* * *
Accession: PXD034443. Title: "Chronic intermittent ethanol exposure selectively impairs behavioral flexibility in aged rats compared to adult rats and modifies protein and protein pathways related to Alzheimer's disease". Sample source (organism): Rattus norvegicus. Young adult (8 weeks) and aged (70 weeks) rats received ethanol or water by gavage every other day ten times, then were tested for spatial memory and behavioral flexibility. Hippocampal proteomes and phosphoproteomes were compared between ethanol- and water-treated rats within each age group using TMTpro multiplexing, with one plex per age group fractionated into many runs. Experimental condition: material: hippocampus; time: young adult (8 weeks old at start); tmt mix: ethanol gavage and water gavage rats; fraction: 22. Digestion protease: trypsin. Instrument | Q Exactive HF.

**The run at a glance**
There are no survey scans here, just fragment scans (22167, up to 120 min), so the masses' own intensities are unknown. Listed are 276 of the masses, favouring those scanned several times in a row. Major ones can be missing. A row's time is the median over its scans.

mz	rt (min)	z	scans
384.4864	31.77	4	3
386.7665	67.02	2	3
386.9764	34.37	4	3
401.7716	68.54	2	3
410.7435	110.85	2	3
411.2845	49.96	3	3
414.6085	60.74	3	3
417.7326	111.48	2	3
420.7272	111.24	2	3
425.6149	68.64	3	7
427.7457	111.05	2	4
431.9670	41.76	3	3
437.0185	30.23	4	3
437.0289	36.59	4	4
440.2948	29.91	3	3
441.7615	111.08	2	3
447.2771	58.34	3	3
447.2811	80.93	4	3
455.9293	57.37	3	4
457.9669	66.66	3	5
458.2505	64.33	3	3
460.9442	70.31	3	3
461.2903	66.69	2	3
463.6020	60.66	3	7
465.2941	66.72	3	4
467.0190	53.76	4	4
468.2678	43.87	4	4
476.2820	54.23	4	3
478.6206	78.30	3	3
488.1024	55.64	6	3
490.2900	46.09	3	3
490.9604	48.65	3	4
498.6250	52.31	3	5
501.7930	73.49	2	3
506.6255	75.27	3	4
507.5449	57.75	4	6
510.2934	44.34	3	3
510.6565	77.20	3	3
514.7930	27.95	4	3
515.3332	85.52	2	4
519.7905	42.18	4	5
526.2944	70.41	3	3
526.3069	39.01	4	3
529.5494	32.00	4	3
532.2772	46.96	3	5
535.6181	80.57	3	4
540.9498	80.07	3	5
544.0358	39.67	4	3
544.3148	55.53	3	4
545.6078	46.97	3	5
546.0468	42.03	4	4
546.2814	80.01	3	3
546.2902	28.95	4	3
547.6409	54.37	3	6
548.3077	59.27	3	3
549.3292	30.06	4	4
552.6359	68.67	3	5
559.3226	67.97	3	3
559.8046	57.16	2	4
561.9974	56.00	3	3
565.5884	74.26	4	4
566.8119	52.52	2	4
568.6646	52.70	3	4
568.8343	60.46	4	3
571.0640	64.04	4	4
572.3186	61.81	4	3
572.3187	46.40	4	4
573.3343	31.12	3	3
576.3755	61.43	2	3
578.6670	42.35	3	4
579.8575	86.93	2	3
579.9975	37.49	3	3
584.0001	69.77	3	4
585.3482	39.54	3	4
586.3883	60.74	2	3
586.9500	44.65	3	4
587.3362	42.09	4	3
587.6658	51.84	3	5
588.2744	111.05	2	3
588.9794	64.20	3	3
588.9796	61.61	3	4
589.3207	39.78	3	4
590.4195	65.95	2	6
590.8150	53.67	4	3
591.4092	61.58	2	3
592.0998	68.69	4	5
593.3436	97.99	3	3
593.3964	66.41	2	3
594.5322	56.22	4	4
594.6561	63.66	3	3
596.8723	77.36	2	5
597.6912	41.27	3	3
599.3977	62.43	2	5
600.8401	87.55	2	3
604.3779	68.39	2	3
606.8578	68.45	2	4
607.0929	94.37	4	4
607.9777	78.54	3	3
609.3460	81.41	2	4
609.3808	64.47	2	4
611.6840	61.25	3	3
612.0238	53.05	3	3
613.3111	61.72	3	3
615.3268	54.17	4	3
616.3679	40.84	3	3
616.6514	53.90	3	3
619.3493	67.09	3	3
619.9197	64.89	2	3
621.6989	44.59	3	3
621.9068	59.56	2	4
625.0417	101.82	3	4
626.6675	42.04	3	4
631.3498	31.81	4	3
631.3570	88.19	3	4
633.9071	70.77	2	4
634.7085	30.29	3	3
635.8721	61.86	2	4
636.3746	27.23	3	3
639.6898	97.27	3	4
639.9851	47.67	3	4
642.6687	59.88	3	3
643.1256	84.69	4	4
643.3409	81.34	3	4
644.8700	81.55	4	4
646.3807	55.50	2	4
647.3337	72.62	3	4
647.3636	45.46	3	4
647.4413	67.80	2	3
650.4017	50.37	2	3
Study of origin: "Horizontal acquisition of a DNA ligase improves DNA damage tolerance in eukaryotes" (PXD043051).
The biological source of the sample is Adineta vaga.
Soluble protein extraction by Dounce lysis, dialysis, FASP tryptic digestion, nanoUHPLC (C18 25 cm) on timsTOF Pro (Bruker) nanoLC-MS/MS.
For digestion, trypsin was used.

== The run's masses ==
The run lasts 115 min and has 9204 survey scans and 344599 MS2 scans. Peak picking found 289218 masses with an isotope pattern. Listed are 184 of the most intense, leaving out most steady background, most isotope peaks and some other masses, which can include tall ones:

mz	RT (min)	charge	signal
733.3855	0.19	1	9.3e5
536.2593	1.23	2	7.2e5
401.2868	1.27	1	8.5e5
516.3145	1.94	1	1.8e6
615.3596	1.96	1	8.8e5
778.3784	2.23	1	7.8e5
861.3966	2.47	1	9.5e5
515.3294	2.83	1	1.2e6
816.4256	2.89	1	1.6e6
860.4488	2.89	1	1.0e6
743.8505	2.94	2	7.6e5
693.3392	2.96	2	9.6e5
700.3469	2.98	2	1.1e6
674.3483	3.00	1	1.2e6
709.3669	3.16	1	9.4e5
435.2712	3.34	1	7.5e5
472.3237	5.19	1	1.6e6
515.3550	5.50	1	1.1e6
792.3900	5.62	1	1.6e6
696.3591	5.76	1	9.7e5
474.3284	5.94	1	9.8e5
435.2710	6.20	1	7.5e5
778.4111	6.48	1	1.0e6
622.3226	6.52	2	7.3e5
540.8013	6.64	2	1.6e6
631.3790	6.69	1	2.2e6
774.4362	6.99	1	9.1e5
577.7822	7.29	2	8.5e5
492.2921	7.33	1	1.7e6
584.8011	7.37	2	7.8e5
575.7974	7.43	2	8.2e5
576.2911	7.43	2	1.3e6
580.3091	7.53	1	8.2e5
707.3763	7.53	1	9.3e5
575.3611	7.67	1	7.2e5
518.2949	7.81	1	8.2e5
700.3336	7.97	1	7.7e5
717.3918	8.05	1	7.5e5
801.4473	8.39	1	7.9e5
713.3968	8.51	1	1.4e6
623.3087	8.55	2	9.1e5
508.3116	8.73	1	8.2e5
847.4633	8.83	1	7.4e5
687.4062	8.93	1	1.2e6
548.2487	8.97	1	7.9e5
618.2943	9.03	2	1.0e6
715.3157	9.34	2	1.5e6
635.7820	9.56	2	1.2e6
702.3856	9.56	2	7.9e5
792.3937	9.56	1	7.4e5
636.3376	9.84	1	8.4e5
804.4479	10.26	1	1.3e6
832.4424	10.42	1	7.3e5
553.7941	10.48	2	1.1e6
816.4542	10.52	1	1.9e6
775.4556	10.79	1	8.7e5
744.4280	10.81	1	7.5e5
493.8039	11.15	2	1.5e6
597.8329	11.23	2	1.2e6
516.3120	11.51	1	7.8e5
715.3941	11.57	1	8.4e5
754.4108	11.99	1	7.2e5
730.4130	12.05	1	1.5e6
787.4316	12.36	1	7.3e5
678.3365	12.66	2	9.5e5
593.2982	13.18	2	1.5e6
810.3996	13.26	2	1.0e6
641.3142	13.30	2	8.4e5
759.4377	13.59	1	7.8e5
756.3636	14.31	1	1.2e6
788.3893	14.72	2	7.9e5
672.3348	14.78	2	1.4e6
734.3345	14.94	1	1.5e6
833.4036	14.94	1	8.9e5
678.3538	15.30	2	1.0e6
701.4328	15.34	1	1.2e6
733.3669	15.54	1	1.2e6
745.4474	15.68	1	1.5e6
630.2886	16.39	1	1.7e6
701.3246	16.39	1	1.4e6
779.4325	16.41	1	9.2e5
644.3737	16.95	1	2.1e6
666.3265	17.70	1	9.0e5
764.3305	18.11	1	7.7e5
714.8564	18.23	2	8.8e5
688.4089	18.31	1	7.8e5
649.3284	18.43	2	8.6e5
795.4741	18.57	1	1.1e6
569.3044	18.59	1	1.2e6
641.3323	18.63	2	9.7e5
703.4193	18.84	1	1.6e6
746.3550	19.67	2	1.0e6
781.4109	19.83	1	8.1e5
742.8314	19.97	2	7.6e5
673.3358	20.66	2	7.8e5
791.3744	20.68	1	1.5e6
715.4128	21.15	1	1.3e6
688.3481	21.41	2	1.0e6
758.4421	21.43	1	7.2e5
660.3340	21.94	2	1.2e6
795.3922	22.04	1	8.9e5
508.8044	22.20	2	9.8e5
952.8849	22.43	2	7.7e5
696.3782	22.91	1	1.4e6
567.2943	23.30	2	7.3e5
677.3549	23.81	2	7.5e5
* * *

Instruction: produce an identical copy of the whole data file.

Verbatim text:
Accession: PXD034443. Title: "Chronic intermittent ethanol exposure selectively impairs behavioral flexibility in aged rats compared to adult rats and modifies protein and protein pathways related to Alzheimer's disease". Sample source (organism): Rattus norvegicus. Young adult (8 weeks) and aged (70 weeks) rats received ethanol or water by gavage every other day ten times, then were tested for spatial memory and behavioral flexibility. Hippocampal proteomes and phosphoproteomes were compared between ethanol- and water-treated rats within each age group using TMTpro multiplexing, with one plex per age group fractionated into many runs. Experimental condition: material: hippocampus; time: young adult (8 weeks old at start); tmt mix: ethanol gavage and water gavage rats; fraction: 22. Digestion protease: trypsin. Instrument | Q Exactive HF.

**The run at a glance**
There are no survey scans here, just fragment scans (22167, up to 120 min), so the masses' own intensities are unknown. Listed are 276 of the masses, favouring those scanned several times in a row. Major ones can be missing. A row's time is the median over its scans.

mz	rt (min)	z	scans
384.4864	31.77	4	3
386.7665	67.02	2	3
386.9764	34.37	4	3
401.7716	68.54	2	3
410.7435	110.85	2	3
411.2845	49.96	3	3
414.6085	60.74	3	3
417.7326	111.48	2	3
420.7272	111.24	2	3
425.6149	68.64	3	7
427.7457	111.05	2	4
431.9670	41.76	3	3
437.0185	30.23	4	3
437.0289	36.59	4	4
440.2948	29.91	3	3
441.7615	111.08	2	3
447.2771	58.34	3	3
447.2811	80.93	4	3
455.9293	57.37	3	4
457.9669	66.66	3	5
458.2505	64.33	3	3
460.9442	70.31	3	3
461.2903	66.69	2	3
463.6020	60.66	3	7
465.2941	66.72	3	4
467.0190	53.76	4	4
468.2678	43.87	4	4
476.2820	54.23	4	3
478.6206	78.30	3	3
488.1024	55.64	6	3
490.2900	46.09	3	3
490.9604	48.65	3	4
498.6250	52.31	3	5
501.7930	73.49	2	3
506.6255	75.27	3	4
507.5449	57.75	4	6
510.2934	44.34	3	3
510.6565	77.20	3	3
514.7930	27.95	4	3
515.3332	85.52	2	4
519.7905	42.18	4	5
526.2944	70.41	3	3
526.3069	39.01	4	3
529.5494	32.00	4	3
532.2772	46.96	3	5
535.6181	80.57	3	4
540.9498	80.07	3	5
544.0358	39.67	4	3
544.3148	55.53	3	4
545.6078	46.97	3	5
546.0468	42.03	4	4
546.2814	80.01	3	3
546.2902	28.95	4	3
547.6409	54.37	3	6
548.3077	59.27	3	3
549.3292	30.06	4	4
552.6359	68.67	3	5
559.3226	67.97	3	3
559.8046	57.16	2	4
561.9974	56.00	3	3
565.5884	74.26	4	4
566.8119	52.52	2	4
568.6646	52.70	3	4
568.8343	60.46	4	3
571.0640	64.04	4	4
572.3186	61.81	4	3
572.3187	46.40	4	4
573.3343	31.12	3	3
576.3755	61.43	2	3
578.6670	42.35	3	4
579.8575	86.93	2	3
579.9975	37.49	3	3
584.0001	69.77	3	4
585.3482	39.54	3	4
586.3883	60.74	2	3
586.9500	44.65	3	4
587.3362	42.09	4	3
587.6658	51.84	3	5
588.2744	111.05	2	3
588.9794	64.20	3	3
588.9796	61.61	3	4
589.3207	39.78	3	4
590.4195	65.95	2	6
590.8150	53.67	4	3
591.4092	61.58	2	3
592.0998	68.69	4	5
593.3436	97.99	3	3
593.3964	66.41	2	3
594.5322	56.22	4	4
594.6561	63.66	3	3
596.8723	77.36	2	5
597.6912	41.27	3	3
599.3977	62.43	2	5
600.8401	87.55	2	3
604.3779	68.39	2	3
606.8578	68.45	2	4
607.0929	94.37	4	4
607.9777	78.54	3	3
609.3460	81.41	2	4
609.3808	64.47	2	4
611.6840	61.25	3	3
612.0238	53.05	3	3
613.3111	61.72	3	3
615.3268	54.17	4	3
616.3679	40.84	3	3
616.6514	53.90	3	3
619.3493	67.09	3	3
619.9197	64.89	2	3
621.6989	44.59	3	3
621.9068	59.56	2	4
625.0417	101.82	3	4
626.6675	42.04	3	4
631.3498	31.81	4	3
631.3570	88.19	3	4
633.9071	70.77	2	4
634.7085	30.29	3	3
635.8721	61.86	2	4
636.3746	27.23	3	3
639.6898	97.27	3	4
639.9851	47.67	3	4
642.6687	59.88	3	3
643.1256	84.69	4	4
643.3409	81.34	3	4
644.8700	81.55	4	4
646.3807	55.50	2	4
647.3337	72.62	3	4
647.3636	45.46	3	4
647.4413	67.80	2	3
650.4017	50.37	2	3
Study of origin: "Horizontal acquisition of a DNA ligase improves DNA damage tolerance in eukaryotes" (PXD043051).
The biological source of the sample is Adineta vaga.
Soluble protein extraction by Dounce lysis, dialysis, FASP tryptic digestion, nanoUHPLC (C18 25 cm) on timsTOF Pro (Bruker) nanoLC-MS/MS.
For digestion, trypsin was used.

== The run's masses ==
The run lasts 115 min and has 9204 survey scans and 344599 MS2 scans. Peak picking found 289218 masses with an isotope pattern. Listed are 184 of the most intense, leaving out most steady background, most isotope peaks and some other masses, which can include tall ones:

mz	RT (min)	charge	signal
733.3855	0.19	1	9.3e5
536.2593	1.23	2	7.2e5
401.2868	1.27	1	8.5e5
516.3145	1.94	1	1.8e6
615.3596	1.96	1	8.8e5
778.3784	2.23	1	7.8e5
861.3966	2.47	1	9.5e5
515.3294	2.83	1	1.2e6
816.4256	2.89	1	1.6e6
860.4488	2.89	1	1.0e6
743.8505	2.94	2	7.6e5
693.3392	2.96	2	9.6e5
700.3469	2.98	2	1.1e6
674.3483	3.00	1	1.2e6
709.3669	3.16	1	9.4e5
435.2712	3.34	1	7.5e5
472.3237	5.19	1	1.6e6
515.3550	5.50	1	1.1e6
792.3900	5.62	1	1.6e6
696.3591	5.76	1	9.7e5
474.3284	5.94	1	9.8e5
435.2710	6.20	1	7.5e5
778.4111	6.48	1	1.0e6
622.3226	6.52	2	7.3e5
540.8013	6.64	2	1.6e6
631.3790	6.69	1	2.2e6
774.4362	6.99	1	9.1e5
577.7822	7.29	2	8.5e5
492.2921	7.33	1	1.7e6
584.8011	7.37	2	7.8e5
575.7974	7.43	2	8.2e5
576.2911	7.43	2	1.3e6
580.3091	7.53	1	8.2e5
707.3763	7.53	1	9.3e5
575.3611	7.67	1	7.2e5
518.2949	7.81	1	8.2e5
700.3336	7.97	1	7.7e5
717.3918	8.05	1	7.5e5
801.4473	8.39	1	7.9e5
713.3968	8.51	1	1.4e6
623.3087	8.55	2	9.1e5
508.3116	8.73	1	8.2e5
847.4633	8.83	1	7.4e5
687.4062	8.93	1	1.2e6
548.2487	8.97	1	7.9e5
618.2943	9.03	2	1.0e6
715.3157	9.34	2	1.5e6
635.7820	9.56	2	1.2e6
702.3856	9.56	2	7.9e5
792.3937	9.56	1	7.4e5
636.3376	9.84	1	8.4e5
804.4479	10.26	1	1.3e6
832.4424	10.42	1	7.3e5
553.7941	10.48	2	1.1e6
816.4542	10.52	1	1.9e6
775.4556	10.79	1	8.7e5
744.4280	10.81	1	7.5e5
493.8039	11.15	2	1.5e6
597.8329	11.23	2	1.2e6
516.3120	11.51	1	7.8e5
715.3941	11.57	1	8.4e5
754.4108	11.99	1	7.2e5
730.4130	12.05	1	1.5e6
787.4316	12.36	1	7.3e5
678.3365	12.66	2	9.5e5
593.2982	13.18	2	1.5e6
810.3996	13.26	2	1.0e6
641.3142	13.30	2	8.4e5
759.4377	13.59	1	7.8e5
756.3636	14.31	1	1.2e6
788.3893	14.72	2	7.9e5
672.3348	14.78	2	1.4e6
734.3345	14.94	1	1.5e6
833.4036	14.94	1	8.9e5
678.3538	15.30	2	1.0e6
701.4328	15.34	1	1.2e6
733.3669	15.54	1	1.2e6
745.4474	15.68	1	1.5e6
630.2886	16.39	1	1.7e6
701.3246	16.39	1	1.4e6
779.4325	16.41	1	9.2e5
644.3737	16.95	1	2.1e6
666.3265	17.70	1	9.0e5
764.3305	18.11	1	7.7e5
714.8564	18.23	2	8.8e5
688.4089	18.31	1	7.8e5
649.3284	18.43	2	8.6e5
795.4741	18.57	1	1.1e6
569.3044	18.59	1	1.2e6
641.3323	18.63	2	9.7e5
703.4193	18.84	1	1.6e6
746.3550	19.67	2	1.0e6
781.4109	19.83	1	8.1e5
742.8314	19.97	2	7.6e5
673.3358	20.66	2	7.8e5
791.3744	20.68	1	1.5e6
715.4128	21.15	1	1.3e6
688.3481	21.41	2	1.0e6
758.4421	21.43	1	7.2e5
660.3340	21.94	2	1.2e6
795.3922	22.04	1	8.9e5
508.8044	22.20	2	9.8e5
952.8849	22.43	2	7.7e5
696.3782	22.91	1	1.4e6
567.2943	23.30	2	7.3e5
677.3549	23.81	2	7.5e5